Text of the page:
I had milk envy when I was breastfeeding my second son. You know those moms who exclusively breastfeed, and still have enough milk pumped to stock the freezer? I always wanted to be that mom. It meant security for my baby that while I was away at work, he wouldn’t starve and I wouldn’t have to give him formula.
To me, that freezer full was something to be proud of — like those moms who had it were better at breastfeeding than me or maybe they were better moms than me. I always had a few extra ounces stashed, but never got that freezer full. And I always felt a little bad that I didn’t have more to offer. But what I overlooked was that my son was fat. We are talking wrist rolls and thighs that were amazingly chubby. And he had little sausage fingers and toes. He was well nourished, healthy and happy. He had exactly what he needed.
And that’s the point. Breastfeeding is designed so that if we respond to our baby’s feeding cues right from the beginning, and things don’t get complicated by bad latches, formula supplementation, pacifiers, etc., then we will make enough milk for our baby. He will take what he needs, and our body will adjust our supply accordingly. Simple, uncomplicated and amazing.
Once breastfeeding is going well, our supply should adjust to our baby’s needs by around week three. If we need to have a bit of milk on hand for time away from baby, then pump as many times as needed to store a couple of ounces. Maybe we pump a couple of times a week to store milk up for a stash for when we head back to work. But pumping too much, too often — while it will fill the freezer — can cause problems for us and our baby.
Complications From Too Much Milk
Some moms pump so much that if they skip a pumping session, their breasts become over full. Incomplete emptying of the breast can lead to plugged ducts and mastitis (this can also happen for other reasons, but if it happens, contact a lactation consultant for help). Both plugged ducts and mastitis are uncomfortable situations. Mastitis usually requires medical treatment, and makes moms feel like they have the flu with a fever and body aches. No mom needs that. Ironically, the end result of this situation can be a reduced milk supply — the opposite of the original goal.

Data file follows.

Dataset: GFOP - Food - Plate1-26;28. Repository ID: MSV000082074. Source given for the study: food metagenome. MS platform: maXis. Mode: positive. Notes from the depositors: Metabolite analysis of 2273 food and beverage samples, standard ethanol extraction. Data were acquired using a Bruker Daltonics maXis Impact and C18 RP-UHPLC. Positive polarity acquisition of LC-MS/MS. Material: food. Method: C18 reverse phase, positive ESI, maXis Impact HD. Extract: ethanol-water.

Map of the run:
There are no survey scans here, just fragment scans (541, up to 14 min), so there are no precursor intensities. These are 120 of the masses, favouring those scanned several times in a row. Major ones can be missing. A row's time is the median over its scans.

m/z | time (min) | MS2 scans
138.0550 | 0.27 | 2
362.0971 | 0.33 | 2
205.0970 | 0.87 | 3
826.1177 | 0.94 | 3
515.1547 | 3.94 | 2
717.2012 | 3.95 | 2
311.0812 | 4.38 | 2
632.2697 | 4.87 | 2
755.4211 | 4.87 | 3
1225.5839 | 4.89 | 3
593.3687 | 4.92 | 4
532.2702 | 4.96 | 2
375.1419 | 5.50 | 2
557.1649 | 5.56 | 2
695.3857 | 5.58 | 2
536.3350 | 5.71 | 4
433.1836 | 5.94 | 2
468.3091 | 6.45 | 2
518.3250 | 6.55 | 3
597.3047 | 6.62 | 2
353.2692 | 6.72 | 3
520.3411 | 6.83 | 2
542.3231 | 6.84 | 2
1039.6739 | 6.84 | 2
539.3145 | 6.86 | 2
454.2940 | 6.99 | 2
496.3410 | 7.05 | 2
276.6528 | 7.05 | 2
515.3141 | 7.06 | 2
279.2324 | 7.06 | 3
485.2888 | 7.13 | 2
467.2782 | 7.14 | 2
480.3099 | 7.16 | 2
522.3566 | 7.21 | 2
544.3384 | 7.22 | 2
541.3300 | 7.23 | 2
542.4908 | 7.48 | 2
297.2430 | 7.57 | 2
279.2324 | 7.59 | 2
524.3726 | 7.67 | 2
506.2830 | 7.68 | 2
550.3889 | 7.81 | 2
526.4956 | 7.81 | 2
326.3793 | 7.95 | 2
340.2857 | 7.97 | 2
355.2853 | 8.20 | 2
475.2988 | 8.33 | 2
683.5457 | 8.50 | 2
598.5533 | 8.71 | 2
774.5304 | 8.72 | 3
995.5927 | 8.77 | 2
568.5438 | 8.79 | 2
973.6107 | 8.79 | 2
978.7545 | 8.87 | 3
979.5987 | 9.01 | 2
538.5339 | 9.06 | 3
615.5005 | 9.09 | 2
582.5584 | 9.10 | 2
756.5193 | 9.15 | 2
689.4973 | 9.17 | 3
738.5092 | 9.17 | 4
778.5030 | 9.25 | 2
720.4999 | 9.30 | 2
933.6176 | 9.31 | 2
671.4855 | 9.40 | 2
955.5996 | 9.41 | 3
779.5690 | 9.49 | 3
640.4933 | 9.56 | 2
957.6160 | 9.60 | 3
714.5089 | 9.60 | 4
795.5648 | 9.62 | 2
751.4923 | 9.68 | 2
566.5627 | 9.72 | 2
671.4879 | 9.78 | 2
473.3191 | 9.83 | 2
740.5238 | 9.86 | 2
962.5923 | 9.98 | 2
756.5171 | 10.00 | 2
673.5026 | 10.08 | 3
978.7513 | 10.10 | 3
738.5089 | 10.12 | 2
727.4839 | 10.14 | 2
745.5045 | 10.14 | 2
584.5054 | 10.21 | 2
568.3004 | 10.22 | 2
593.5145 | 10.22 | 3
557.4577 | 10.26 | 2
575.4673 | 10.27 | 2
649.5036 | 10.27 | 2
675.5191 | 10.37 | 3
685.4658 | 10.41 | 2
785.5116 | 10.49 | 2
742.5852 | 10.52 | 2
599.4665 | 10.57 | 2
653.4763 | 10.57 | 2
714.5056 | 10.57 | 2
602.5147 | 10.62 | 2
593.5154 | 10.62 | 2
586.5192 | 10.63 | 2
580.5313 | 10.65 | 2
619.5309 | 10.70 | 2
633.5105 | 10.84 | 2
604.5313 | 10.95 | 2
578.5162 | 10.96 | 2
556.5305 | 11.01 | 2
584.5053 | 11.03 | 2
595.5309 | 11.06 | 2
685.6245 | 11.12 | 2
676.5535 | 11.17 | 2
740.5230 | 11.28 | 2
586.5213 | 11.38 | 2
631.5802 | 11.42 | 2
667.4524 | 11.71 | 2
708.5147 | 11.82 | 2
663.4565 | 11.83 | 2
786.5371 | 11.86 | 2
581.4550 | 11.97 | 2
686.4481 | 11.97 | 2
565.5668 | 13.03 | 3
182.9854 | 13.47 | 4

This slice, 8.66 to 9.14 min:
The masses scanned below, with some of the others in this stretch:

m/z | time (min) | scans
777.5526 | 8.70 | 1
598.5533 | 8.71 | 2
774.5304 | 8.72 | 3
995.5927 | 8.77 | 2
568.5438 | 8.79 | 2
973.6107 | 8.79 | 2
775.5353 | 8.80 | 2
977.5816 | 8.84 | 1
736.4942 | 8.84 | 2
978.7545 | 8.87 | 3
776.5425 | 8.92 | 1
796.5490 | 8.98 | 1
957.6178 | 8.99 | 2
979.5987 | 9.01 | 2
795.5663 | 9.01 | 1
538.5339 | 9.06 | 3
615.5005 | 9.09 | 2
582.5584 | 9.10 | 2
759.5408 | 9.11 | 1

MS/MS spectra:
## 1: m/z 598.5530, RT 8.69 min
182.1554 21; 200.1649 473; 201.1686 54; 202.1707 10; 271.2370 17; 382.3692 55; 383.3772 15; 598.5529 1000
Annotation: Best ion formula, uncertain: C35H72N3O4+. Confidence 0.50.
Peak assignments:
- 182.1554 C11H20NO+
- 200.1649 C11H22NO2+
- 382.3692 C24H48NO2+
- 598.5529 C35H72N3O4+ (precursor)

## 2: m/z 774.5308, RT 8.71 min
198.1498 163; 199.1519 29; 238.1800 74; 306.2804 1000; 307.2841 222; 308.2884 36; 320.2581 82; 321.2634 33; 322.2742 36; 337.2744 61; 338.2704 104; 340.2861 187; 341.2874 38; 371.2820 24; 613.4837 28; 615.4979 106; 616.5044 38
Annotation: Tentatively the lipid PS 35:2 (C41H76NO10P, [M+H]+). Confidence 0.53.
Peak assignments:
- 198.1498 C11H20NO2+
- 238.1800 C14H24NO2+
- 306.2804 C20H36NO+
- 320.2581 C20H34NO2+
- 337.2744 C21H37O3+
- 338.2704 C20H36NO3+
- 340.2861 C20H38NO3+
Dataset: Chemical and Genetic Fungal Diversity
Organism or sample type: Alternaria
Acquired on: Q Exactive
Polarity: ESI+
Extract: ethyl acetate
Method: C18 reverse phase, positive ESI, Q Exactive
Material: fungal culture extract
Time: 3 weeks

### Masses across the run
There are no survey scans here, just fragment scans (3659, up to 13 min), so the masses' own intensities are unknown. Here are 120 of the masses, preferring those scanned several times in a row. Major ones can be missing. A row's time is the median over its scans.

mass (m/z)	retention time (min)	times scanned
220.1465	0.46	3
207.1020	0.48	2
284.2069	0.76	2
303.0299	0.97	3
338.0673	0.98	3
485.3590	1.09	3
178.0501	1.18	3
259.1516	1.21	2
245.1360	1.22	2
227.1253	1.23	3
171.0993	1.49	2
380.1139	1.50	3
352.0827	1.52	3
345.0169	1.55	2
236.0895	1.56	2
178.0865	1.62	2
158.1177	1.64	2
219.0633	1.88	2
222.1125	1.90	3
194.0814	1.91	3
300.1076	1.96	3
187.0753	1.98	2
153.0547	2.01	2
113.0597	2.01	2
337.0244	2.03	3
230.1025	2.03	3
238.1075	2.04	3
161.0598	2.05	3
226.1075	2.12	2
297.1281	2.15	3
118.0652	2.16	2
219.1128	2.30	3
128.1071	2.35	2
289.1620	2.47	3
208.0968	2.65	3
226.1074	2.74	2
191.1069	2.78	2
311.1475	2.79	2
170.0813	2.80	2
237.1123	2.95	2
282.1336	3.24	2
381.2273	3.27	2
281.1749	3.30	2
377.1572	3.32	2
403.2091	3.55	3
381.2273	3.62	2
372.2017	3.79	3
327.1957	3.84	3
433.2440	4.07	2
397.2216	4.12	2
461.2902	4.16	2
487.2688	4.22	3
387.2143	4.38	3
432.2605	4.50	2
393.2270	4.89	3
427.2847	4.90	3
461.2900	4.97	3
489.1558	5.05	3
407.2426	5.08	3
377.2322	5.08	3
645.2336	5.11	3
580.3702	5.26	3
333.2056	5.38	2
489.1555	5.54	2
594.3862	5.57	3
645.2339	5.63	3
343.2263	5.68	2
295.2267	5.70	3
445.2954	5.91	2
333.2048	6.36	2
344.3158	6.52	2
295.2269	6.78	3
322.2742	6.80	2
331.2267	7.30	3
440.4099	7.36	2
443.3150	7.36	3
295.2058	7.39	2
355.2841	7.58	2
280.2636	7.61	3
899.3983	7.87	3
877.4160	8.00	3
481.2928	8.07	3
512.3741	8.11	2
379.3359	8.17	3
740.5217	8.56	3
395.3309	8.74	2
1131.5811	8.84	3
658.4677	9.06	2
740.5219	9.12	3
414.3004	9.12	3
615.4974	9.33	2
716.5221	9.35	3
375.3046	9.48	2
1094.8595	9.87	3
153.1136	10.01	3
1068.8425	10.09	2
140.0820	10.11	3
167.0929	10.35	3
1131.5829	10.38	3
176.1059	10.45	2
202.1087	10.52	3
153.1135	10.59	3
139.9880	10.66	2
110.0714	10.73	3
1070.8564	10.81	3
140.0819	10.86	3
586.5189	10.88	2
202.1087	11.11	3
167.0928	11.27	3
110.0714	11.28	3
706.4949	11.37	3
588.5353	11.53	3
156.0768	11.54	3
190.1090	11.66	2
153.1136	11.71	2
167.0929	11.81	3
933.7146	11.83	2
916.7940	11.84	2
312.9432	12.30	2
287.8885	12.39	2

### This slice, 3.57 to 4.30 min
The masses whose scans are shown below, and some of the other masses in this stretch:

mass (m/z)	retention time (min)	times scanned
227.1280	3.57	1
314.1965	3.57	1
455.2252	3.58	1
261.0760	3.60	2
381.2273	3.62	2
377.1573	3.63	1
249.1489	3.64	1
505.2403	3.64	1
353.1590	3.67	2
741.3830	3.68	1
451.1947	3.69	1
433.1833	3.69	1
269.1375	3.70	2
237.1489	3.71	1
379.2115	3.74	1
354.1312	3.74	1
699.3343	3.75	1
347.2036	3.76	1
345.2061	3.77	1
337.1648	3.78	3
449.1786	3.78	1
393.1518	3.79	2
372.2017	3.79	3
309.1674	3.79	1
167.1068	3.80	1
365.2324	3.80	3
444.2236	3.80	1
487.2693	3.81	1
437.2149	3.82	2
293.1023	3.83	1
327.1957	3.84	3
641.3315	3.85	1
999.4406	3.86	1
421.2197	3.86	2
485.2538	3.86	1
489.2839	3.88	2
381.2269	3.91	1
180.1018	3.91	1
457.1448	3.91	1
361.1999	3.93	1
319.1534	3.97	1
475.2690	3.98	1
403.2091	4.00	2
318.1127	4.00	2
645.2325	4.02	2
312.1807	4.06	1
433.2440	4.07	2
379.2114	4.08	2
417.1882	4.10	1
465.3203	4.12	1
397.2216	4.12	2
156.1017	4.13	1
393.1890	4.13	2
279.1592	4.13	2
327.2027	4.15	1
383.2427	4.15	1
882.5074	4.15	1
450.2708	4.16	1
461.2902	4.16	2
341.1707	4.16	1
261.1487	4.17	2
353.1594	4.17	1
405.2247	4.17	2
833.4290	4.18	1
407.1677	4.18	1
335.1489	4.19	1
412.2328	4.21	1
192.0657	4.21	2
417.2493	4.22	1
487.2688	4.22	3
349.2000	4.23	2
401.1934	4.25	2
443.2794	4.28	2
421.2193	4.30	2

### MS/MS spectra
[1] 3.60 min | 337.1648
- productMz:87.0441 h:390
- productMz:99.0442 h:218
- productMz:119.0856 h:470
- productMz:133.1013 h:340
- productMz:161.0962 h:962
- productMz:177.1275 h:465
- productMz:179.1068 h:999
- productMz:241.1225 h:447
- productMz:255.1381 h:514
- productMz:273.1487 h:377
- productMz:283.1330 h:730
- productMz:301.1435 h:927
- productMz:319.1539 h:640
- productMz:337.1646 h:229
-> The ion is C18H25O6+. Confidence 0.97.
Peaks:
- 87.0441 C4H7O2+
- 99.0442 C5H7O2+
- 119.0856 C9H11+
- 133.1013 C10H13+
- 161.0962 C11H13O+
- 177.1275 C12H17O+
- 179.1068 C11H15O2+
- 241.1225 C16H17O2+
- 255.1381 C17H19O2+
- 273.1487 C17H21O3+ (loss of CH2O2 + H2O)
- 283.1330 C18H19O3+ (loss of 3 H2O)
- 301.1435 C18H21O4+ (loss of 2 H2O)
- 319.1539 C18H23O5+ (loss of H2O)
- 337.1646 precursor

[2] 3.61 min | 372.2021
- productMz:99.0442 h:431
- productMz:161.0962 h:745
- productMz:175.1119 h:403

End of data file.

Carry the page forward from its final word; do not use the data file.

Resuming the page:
Baby pulling away, coughing or choking during your milk letting down may be a sign that you are making too much milk. At the beginning of breastfeeding, before your body has adapted to your baby’s needs, this is common. Within a very short time, your body adjusts production to your baby’s needs and this should stop. But if your pumping regimen has caused you to have too much milk all the time, this can continue to happen.
Too much milk can cause gas, fussiness and other tummy troubles, as well as breast refusal by your little one. So while breast may be best, it may become unpleasant for your baby. Sometimes these symptoms are mistakenly diagnosed as other medical problems that may result in unneeded treatment for your baby, or early weaning.
The most important thing for each mom to remember is that each of us is unique and capable of making just the right amount of milk. Have confidence in your body’s ability to produce exactly what your baby needs. There is nothing wrong if you don’t have enough milk stored up to feed the neighborhood. This is your breastfeeding experience and you have just the right amount of milk in your body for your baby.
Angie is an International Board Certified Lactation Consultant and Parent Instructor for ProMedica and a former Labor and Delivery nurse at ProMedica Toledo Hospital. Click here to read previous columns from her breastfeeding series, Let’s Spill the Milk!